The liberal-leaning outlet Salon has retracted an opinion piece on the Christian Bible that concluded the religious book was poorly written. The article drew intense backlash from conservatives and evangelicals on social media.
On Jan. 31, psychologist Valerie Tarico of Seattle proposed in the piece that the Bible could not have originated from a God because it was, in her view, a bad piece of literature.
“Millions of evangelicals and other Christian fundamentalists believe that the Bible was dictated by God to men who acted essentially as human transcriptionists,” Tarico wrote on Alternet. “If that were the case, one would have to conclude that God is a terrible writer.”
Tarico asserted that the Bible was not well-written because it contained “[m]ixed messages, repetition, bad fact-checking, awkward constructions, inconsistent voice, weak character development, boring tangents, contradictions, passages where nobody can tell what the heck the writer meant to convey.”
The author postulated that the religious book was a compromised piece of literary work because it was authored by several people over centuries and had undergone numerous translations.
Tarico concluded that a divine being could not have authored the Bible or any other holy books because they were all, in her view, imperfect.
“We humans may yearn for advice that is ‘god-breathed,’ but in reality, our sacred texts were written by fallible human beings, who try as they might, fell short of perfection in the ways we all do,” Tarico wrote.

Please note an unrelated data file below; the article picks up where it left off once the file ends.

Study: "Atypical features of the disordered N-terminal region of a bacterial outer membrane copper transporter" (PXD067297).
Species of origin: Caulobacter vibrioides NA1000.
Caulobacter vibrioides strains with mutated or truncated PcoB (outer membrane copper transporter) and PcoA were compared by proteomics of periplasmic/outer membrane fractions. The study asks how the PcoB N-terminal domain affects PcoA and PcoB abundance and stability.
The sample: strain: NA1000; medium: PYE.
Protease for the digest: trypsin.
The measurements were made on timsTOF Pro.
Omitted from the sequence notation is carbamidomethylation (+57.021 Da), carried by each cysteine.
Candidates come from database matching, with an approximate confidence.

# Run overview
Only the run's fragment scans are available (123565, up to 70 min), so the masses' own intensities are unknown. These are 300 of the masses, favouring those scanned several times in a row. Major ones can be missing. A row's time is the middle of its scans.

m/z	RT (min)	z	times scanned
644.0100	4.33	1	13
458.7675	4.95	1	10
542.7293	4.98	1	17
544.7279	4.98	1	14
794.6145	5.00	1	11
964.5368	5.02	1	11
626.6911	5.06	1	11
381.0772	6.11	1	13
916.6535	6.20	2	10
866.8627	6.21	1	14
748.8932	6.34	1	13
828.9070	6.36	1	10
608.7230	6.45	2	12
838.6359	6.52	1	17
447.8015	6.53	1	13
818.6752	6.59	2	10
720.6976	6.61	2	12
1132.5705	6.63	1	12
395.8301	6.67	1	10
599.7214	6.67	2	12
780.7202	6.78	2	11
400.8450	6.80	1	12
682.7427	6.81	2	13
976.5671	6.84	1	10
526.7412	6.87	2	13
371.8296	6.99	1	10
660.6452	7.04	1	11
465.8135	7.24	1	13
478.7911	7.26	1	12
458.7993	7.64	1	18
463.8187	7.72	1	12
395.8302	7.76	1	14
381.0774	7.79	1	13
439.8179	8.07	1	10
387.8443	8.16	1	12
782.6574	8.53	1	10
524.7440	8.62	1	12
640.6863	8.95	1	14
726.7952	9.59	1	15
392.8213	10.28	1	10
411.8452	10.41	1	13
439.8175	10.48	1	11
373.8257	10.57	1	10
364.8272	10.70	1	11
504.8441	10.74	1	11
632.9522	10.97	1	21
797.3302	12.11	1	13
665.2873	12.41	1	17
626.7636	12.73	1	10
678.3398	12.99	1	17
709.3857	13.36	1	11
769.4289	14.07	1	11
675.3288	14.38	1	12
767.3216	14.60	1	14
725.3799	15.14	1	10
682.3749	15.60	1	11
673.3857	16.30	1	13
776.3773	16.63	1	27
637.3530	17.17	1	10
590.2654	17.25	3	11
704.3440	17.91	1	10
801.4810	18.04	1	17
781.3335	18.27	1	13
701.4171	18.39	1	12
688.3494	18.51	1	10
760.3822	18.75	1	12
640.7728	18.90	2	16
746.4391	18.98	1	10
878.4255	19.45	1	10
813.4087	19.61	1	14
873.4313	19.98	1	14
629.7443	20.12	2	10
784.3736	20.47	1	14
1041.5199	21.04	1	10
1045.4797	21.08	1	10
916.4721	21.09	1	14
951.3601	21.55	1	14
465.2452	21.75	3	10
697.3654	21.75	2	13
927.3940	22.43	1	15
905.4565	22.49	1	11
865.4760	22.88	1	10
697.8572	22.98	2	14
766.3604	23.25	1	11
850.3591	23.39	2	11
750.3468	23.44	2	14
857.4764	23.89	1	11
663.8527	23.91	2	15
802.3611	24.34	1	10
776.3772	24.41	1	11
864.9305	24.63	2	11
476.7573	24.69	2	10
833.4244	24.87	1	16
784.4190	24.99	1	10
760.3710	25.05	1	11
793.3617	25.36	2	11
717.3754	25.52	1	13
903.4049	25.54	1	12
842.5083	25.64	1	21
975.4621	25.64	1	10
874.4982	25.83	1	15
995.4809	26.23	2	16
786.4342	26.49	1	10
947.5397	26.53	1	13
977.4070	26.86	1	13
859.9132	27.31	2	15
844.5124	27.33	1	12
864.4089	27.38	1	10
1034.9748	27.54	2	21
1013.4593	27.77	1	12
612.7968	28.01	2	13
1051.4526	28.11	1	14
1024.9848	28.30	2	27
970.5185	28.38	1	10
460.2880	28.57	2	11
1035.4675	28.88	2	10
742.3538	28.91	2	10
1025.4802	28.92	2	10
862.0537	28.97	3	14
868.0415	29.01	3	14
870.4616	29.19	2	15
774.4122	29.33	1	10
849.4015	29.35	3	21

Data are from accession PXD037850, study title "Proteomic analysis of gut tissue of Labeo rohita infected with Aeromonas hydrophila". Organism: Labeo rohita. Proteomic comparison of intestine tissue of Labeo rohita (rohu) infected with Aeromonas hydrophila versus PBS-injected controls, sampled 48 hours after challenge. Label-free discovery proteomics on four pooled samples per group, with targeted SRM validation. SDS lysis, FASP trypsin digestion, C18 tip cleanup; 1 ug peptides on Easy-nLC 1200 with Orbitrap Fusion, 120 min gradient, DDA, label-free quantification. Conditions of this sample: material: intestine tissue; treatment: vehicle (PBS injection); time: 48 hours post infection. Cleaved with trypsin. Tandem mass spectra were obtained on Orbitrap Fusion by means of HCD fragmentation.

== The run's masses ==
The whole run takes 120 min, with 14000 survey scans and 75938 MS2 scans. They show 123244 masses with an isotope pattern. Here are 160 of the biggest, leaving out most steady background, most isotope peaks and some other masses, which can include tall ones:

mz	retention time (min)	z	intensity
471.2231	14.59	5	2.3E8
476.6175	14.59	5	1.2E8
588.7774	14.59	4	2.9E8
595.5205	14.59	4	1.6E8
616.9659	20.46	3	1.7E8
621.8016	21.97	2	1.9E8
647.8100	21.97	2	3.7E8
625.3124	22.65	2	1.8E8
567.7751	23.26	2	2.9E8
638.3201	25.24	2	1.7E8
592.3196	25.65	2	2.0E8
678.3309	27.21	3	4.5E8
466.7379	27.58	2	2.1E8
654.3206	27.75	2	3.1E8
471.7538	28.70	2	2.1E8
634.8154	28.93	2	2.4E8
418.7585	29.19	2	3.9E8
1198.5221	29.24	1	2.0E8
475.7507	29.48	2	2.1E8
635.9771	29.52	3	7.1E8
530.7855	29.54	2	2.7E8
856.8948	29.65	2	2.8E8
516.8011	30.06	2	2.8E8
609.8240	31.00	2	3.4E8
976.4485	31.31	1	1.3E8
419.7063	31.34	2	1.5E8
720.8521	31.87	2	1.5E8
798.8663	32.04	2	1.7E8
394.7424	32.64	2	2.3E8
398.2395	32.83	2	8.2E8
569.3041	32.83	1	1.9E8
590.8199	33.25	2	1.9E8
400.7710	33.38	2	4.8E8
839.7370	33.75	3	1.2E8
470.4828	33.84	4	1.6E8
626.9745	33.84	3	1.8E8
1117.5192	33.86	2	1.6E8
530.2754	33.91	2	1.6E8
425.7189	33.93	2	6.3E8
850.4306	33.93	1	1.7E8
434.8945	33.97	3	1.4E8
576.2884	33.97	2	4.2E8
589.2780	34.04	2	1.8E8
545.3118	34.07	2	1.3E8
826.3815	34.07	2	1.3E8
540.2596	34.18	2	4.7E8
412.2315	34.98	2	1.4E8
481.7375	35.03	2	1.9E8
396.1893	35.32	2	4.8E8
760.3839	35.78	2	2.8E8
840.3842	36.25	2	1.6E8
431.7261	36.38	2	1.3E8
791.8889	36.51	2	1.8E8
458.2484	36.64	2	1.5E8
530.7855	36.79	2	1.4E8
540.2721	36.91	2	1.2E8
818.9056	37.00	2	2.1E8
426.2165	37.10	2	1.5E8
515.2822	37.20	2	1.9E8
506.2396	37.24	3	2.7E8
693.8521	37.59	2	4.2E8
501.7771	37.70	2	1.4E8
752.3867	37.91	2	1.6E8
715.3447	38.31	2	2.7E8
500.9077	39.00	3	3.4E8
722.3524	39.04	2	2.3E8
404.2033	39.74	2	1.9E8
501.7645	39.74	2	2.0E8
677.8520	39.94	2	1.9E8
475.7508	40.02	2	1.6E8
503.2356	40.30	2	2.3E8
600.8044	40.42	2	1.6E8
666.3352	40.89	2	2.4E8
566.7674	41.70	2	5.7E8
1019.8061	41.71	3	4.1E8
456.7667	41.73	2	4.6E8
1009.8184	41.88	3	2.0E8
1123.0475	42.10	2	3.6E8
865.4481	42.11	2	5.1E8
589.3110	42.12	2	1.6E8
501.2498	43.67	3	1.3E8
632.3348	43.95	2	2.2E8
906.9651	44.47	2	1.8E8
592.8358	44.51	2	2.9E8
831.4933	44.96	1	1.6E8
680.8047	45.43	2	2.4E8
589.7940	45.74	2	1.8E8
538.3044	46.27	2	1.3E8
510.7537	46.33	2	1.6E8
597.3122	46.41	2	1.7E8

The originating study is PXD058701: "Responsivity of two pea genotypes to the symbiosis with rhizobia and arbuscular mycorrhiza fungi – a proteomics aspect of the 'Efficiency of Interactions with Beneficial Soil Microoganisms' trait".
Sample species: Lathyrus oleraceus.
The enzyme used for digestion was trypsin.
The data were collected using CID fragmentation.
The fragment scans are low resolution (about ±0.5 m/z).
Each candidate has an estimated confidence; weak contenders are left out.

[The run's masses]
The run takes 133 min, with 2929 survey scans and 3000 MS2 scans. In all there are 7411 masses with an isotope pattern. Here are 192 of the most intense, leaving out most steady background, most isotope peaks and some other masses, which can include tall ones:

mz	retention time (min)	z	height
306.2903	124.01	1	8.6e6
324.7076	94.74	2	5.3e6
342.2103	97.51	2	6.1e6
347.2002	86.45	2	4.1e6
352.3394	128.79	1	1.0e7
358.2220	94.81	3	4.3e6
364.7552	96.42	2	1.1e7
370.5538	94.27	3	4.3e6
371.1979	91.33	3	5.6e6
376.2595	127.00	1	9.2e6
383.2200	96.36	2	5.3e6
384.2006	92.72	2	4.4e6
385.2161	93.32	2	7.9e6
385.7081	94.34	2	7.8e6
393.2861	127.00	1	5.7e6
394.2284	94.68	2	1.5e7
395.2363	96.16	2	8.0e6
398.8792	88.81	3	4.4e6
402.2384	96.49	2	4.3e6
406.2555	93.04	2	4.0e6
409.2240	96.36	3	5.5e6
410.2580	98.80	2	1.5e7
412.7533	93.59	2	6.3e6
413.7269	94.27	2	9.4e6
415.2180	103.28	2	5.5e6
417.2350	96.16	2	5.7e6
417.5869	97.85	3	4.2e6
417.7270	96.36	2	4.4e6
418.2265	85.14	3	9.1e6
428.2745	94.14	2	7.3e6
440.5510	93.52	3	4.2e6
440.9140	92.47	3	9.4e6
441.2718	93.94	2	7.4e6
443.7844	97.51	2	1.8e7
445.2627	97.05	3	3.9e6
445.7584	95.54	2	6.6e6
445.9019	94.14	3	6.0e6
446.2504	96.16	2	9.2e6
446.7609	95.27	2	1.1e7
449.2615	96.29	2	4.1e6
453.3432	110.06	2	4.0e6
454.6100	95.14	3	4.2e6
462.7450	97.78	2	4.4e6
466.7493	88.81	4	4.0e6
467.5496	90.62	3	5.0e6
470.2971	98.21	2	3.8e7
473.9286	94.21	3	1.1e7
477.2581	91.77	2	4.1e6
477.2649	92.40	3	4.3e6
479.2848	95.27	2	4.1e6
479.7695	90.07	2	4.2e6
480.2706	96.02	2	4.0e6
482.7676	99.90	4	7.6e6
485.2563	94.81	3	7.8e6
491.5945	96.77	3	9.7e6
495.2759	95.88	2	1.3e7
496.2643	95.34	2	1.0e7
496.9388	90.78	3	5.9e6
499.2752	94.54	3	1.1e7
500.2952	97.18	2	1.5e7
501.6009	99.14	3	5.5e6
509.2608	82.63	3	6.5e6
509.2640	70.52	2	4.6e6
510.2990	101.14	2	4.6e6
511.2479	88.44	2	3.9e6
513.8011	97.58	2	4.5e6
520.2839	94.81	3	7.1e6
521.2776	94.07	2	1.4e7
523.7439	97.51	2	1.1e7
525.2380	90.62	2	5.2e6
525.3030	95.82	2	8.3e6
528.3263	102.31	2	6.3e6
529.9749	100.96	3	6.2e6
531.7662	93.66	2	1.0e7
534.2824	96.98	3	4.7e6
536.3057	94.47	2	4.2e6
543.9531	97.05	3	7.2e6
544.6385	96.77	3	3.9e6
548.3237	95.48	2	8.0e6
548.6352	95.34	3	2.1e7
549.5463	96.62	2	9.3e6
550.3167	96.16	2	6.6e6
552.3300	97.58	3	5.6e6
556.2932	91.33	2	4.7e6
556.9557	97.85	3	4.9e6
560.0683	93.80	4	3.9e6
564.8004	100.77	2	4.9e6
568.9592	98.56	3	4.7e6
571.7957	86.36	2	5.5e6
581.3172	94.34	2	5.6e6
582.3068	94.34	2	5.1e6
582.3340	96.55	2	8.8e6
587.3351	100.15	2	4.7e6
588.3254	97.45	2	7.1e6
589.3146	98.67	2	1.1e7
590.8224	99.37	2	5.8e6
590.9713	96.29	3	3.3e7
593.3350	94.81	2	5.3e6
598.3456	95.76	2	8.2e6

On Feb. 8, Salon published Tarico’s opinion piece and shared the link on social media. The piece drew a bevy of negative comments from social media users, according to The Daily Wire.
“Your article decrying a ‘badly written’ book can’t even bother to quote or cite any scholarly evangelical definitions or defenders of inerrancy or inspiration,” tweeted one reader.
“Was this article written by a fifteen year old who just discovered atheism?” tweeted another.
One reader asserted that the Bible’s longevity justified its stature as a worthwhile literary work.
“The fact that it is still amongst us after almost 3000 years shows it has the relevance of Shakespeare and all the other things,” the reader tweeted. “How many thousands of religious texts have been lost? Yet, the Bible remains. And will long after the factually laughable writing of Salon dies.”
Conservative author Matt Walsh criticized Tarico herself, tweeting that her criticism of the Bible was “like Miley Cyrus calling Pavarotti a poor singer.”
Hours later, Salon announced that it had taken Tarico’s piece down.
“Thank you for your feedback,” the outlet tweeted out. “We heard you. Upon further review, we determined that this article, which was republished to Salon from a partner website, did not meet our editorial standards.”
On Feb. 9, Hemant Mehta of Patheos blasted Salon’s decision to take down the article, accusing the outlet of denigrating Tarico to appease right-wing websites and social media users.
“Other right-wing commenters are now blasting Salon for taking down the piece,” Mehta wrote. “They weren’t happy when it was up. They’re critical now that it’s down. And nobody at Salon has explained what Tarico said that was unpublishable. What a cowardly move on their part.”